Romney aims 'birther' dig at Obama


US Republican presidential candidate Mitt Romney took a dig at President Barack Obama on Friday over his birth certificate in comments that re-ignited the controversy over the Democrat's eligibility to be president.

"No one's ever asked to see my birth certificate," Mr Romney told a rally of some 7,000 people in his home state of Michigan. "They know that this is the place that we were born and raised," he said to the laughter of the crowd, speaking alongside his wife, Ann.

Mr Romney's comments were a reference to the widely discredited belief that Mr Obama, whose father was from Kenya, was not born in the United States and thus is not eligible to be president.

Conservative fringes of the Republican Party - including high-profile Romney backer Donald Trump - have argued that Obama was not born in Hawaii as he says.

In an effort to end the "birther" controversy, Mr Obama has released multiple copies of his birth certificate that show he was born in the United States. But some conservatives refuse to let the issue die.

Mr Romney's comments came as Republicans prepared for Monday's opening of a four-day nominating convention, and was the latest distraction from his central argument that Americans need a change from Obama's economic leadership.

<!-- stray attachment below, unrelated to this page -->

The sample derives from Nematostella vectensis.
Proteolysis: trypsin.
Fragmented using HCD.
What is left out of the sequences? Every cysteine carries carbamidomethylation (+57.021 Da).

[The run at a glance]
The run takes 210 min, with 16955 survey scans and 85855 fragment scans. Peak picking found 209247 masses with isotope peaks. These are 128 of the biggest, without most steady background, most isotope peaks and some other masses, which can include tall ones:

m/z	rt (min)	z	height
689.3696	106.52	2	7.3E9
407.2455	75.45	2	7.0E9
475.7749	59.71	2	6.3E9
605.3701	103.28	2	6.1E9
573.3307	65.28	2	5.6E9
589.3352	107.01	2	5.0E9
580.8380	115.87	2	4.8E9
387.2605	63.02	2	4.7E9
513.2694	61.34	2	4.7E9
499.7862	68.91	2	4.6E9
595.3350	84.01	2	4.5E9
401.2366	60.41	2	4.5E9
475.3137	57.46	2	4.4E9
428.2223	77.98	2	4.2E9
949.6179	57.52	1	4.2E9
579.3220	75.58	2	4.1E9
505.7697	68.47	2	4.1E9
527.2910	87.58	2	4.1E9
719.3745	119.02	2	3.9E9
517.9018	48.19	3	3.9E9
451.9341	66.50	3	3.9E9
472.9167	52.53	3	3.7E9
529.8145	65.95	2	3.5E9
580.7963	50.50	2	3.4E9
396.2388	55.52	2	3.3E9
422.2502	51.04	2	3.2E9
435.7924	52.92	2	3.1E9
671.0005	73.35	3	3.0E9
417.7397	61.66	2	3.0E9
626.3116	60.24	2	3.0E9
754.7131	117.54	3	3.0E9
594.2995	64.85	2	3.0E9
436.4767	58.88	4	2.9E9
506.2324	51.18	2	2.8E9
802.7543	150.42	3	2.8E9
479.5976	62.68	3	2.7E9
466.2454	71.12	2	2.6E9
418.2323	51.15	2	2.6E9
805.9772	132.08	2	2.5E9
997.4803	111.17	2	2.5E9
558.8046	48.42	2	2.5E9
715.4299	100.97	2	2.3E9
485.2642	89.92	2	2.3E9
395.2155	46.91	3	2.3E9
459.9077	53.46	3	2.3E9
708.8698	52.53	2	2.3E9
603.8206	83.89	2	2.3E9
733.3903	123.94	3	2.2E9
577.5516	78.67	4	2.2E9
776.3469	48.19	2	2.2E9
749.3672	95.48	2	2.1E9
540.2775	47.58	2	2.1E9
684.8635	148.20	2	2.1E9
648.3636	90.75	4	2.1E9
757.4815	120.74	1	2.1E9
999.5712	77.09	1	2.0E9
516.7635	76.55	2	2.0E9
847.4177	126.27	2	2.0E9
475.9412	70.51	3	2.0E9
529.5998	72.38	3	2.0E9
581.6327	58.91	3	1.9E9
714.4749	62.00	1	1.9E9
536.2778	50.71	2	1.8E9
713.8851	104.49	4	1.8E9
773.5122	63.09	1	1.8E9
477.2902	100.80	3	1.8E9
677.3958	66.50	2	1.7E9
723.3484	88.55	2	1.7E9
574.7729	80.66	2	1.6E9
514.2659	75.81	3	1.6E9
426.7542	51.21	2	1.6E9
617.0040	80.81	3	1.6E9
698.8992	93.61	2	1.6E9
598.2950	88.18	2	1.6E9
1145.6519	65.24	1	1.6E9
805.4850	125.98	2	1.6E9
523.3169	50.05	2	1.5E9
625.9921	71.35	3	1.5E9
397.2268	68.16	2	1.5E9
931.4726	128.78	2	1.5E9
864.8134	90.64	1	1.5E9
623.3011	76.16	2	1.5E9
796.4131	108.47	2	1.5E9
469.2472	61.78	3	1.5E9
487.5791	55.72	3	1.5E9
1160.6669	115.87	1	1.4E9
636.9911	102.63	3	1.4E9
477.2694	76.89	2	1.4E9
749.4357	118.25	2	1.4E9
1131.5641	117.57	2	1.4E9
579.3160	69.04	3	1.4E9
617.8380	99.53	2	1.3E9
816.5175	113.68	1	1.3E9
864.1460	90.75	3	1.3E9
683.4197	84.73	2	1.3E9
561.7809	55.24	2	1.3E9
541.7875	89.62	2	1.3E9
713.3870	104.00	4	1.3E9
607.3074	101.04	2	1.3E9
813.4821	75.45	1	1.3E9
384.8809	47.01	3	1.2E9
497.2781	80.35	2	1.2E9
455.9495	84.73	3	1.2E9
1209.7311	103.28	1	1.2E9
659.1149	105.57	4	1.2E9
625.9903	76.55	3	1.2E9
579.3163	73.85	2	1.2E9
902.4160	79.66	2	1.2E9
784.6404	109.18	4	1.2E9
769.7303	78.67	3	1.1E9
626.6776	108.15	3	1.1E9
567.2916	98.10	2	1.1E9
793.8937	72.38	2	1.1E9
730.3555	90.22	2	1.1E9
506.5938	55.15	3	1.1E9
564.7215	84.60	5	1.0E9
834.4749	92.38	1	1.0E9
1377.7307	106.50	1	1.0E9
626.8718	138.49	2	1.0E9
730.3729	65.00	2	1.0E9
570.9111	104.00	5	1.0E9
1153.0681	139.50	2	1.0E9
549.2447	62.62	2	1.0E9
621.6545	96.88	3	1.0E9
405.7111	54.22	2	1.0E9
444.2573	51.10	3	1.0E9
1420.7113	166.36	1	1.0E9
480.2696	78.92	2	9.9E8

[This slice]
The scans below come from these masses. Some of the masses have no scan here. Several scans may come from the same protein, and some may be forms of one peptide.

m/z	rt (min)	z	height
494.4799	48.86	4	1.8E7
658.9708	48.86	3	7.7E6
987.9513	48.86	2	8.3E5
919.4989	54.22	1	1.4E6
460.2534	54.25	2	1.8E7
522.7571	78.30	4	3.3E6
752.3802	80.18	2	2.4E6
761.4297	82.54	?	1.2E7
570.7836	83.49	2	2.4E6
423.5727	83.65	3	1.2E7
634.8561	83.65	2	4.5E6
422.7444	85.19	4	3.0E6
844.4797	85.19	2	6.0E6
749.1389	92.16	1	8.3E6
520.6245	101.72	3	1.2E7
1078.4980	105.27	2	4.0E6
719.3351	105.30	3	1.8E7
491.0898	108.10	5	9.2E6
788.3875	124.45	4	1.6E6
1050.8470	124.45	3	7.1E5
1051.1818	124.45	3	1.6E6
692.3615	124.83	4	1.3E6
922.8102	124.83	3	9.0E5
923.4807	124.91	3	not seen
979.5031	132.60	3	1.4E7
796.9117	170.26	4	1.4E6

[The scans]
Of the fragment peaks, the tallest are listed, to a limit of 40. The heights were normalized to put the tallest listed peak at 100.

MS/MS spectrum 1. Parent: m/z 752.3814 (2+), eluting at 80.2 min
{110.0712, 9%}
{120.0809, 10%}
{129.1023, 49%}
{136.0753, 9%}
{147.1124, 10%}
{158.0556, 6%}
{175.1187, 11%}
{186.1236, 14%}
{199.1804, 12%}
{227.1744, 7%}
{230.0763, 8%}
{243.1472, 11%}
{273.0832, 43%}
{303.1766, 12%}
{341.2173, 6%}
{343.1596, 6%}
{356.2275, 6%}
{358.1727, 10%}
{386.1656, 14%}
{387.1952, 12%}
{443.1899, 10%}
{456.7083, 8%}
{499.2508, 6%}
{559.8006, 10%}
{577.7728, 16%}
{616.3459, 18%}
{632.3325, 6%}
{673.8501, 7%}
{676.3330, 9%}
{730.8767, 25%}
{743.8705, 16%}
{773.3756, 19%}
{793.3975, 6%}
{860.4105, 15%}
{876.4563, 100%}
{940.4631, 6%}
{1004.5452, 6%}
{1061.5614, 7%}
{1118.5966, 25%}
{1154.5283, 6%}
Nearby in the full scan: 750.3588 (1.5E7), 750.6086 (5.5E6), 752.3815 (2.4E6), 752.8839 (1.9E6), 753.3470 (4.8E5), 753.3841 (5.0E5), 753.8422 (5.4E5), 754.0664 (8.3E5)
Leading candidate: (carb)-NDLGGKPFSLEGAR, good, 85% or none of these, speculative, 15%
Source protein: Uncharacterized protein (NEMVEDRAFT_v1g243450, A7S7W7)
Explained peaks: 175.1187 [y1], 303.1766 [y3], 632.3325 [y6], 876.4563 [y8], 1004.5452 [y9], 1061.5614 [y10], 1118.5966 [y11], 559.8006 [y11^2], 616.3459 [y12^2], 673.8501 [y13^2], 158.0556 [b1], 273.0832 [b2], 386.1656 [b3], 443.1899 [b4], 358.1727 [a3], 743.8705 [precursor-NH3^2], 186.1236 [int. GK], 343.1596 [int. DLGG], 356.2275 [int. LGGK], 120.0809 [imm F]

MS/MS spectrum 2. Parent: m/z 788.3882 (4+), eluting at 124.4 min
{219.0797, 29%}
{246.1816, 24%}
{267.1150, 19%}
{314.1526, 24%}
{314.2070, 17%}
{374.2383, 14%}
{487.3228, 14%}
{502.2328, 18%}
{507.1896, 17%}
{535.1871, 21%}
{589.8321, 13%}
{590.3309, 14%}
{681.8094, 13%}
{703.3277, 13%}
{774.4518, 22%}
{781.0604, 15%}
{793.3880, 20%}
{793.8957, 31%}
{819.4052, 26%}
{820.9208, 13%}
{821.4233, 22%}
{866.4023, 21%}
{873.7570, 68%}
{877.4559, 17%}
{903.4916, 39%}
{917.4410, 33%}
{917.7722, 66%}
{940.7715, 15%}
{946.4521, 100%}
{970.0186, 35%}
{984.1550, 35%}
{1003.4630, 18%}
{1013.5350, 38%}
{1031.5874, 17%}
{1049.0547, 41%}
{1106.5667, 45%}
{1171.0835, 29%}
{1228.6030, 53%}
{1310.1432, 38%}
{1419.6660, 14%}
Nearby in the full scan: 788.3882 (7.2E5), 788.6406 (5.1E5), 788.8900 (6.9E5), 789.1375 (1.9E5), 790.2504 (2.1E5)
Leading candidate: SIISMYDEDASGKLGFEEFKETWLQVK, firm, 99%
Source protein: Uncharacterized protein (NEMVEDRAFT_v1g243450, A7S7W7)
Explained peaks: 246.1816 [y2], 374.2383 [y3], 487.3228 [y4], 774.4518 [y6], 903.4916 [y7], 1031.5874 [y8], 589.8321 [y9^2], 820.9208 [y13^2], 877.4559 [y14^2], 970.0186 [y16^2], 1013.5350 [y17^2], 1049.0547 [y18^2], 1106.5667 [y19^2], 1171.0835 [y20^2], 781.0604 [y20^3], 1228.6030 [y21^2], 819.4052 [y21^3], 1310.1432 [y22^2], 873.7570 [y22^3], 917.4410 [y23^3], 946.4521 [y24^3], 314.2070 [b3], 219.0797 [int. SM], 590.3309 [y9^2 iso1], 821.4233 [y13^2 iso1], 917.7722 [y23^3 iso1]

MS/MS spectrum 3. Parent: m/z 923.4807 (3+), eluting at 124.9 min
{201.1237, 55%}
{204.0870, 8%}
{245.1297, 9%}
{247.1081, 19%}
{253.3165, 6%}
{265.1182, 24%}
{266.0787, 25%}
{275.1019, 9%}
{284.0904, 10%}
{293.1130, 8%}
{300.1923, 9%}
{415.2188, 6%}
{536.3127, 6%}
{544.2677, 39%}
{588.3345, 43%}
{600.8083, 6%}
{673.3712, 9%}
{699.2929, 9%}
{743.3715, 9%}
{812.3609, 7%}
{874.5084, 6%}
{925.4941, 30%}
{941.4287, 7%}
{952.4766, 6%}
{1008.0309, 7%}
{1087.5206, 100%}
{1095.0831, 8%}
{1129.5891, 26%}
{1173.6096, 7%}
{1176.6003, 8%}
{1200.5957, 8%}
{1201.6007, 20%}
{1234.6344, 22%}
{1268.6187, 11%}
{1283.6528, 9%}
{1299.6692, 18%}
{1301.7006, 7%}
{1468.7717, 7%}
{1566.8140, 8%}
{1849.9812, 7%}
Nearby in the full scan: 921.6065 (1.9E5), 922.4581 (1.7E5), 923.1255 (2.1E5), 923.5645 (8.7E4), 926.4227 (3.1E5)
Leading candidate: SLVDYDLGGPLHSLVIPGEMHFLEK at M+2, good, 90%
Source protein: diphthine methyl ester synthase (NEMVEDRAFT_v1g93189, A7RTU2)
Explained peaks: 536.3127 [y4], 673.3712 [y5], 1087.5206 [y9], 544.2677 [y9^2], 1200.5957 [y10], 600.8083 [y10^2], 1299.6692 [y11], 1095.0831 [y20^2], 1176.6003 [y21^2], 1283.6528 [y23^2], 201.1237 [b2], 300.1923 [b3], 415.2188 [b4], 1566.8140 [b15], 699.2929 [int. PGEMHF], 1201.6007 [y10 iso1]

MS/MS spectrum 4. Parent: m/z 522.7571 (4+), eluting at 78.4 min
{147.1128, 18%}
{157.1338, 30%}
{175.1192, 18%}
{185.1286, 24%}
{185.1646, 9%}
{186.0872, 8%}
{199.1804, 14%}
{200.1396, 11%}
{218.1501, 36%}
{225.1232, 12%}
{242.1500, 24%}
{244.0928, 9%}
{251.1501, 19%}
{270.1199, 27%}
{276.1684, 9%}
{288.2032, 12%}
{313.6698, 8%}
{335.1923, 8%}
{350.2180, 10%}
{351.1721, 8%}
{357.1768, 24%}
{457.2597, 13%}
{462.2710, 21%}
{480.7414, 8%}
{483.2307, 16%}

Mr Romney's camp sought to downplay his birth certificate remarks, which were made at an outdoor rally at a farm near Detroit. "The governor has always said, and has repeatedly said, he believes the president was born here in the United States," adviser Kevin Madden said. "He was only referencing that Michigan, where he is campaigning today, is the state where he himself was born and raised."

Mr Romney brought up the issue despite having complained recently that the campaign had taken a nasty tone.

"Throughout this campaign, Governor Romney has embraced the most strident voices in his party instead of standing up to them," Obama campaign spokesman Ben LaBolt said. "Governor Romney's decision to directly enlist himself in the birther movement should give pause to any rational voter across America," he said.

It was the second controversial comment by Mr Romney in less than 24 hours. The candidate said in Minnesota on Thursday that "big business is doing fine in many places," seemingly contradicting his message that companies are struggling under Mr Obama.

The line echoed an Obama comment about the private sector doing well that the Republican has repeatedly criticised on the campaign trail.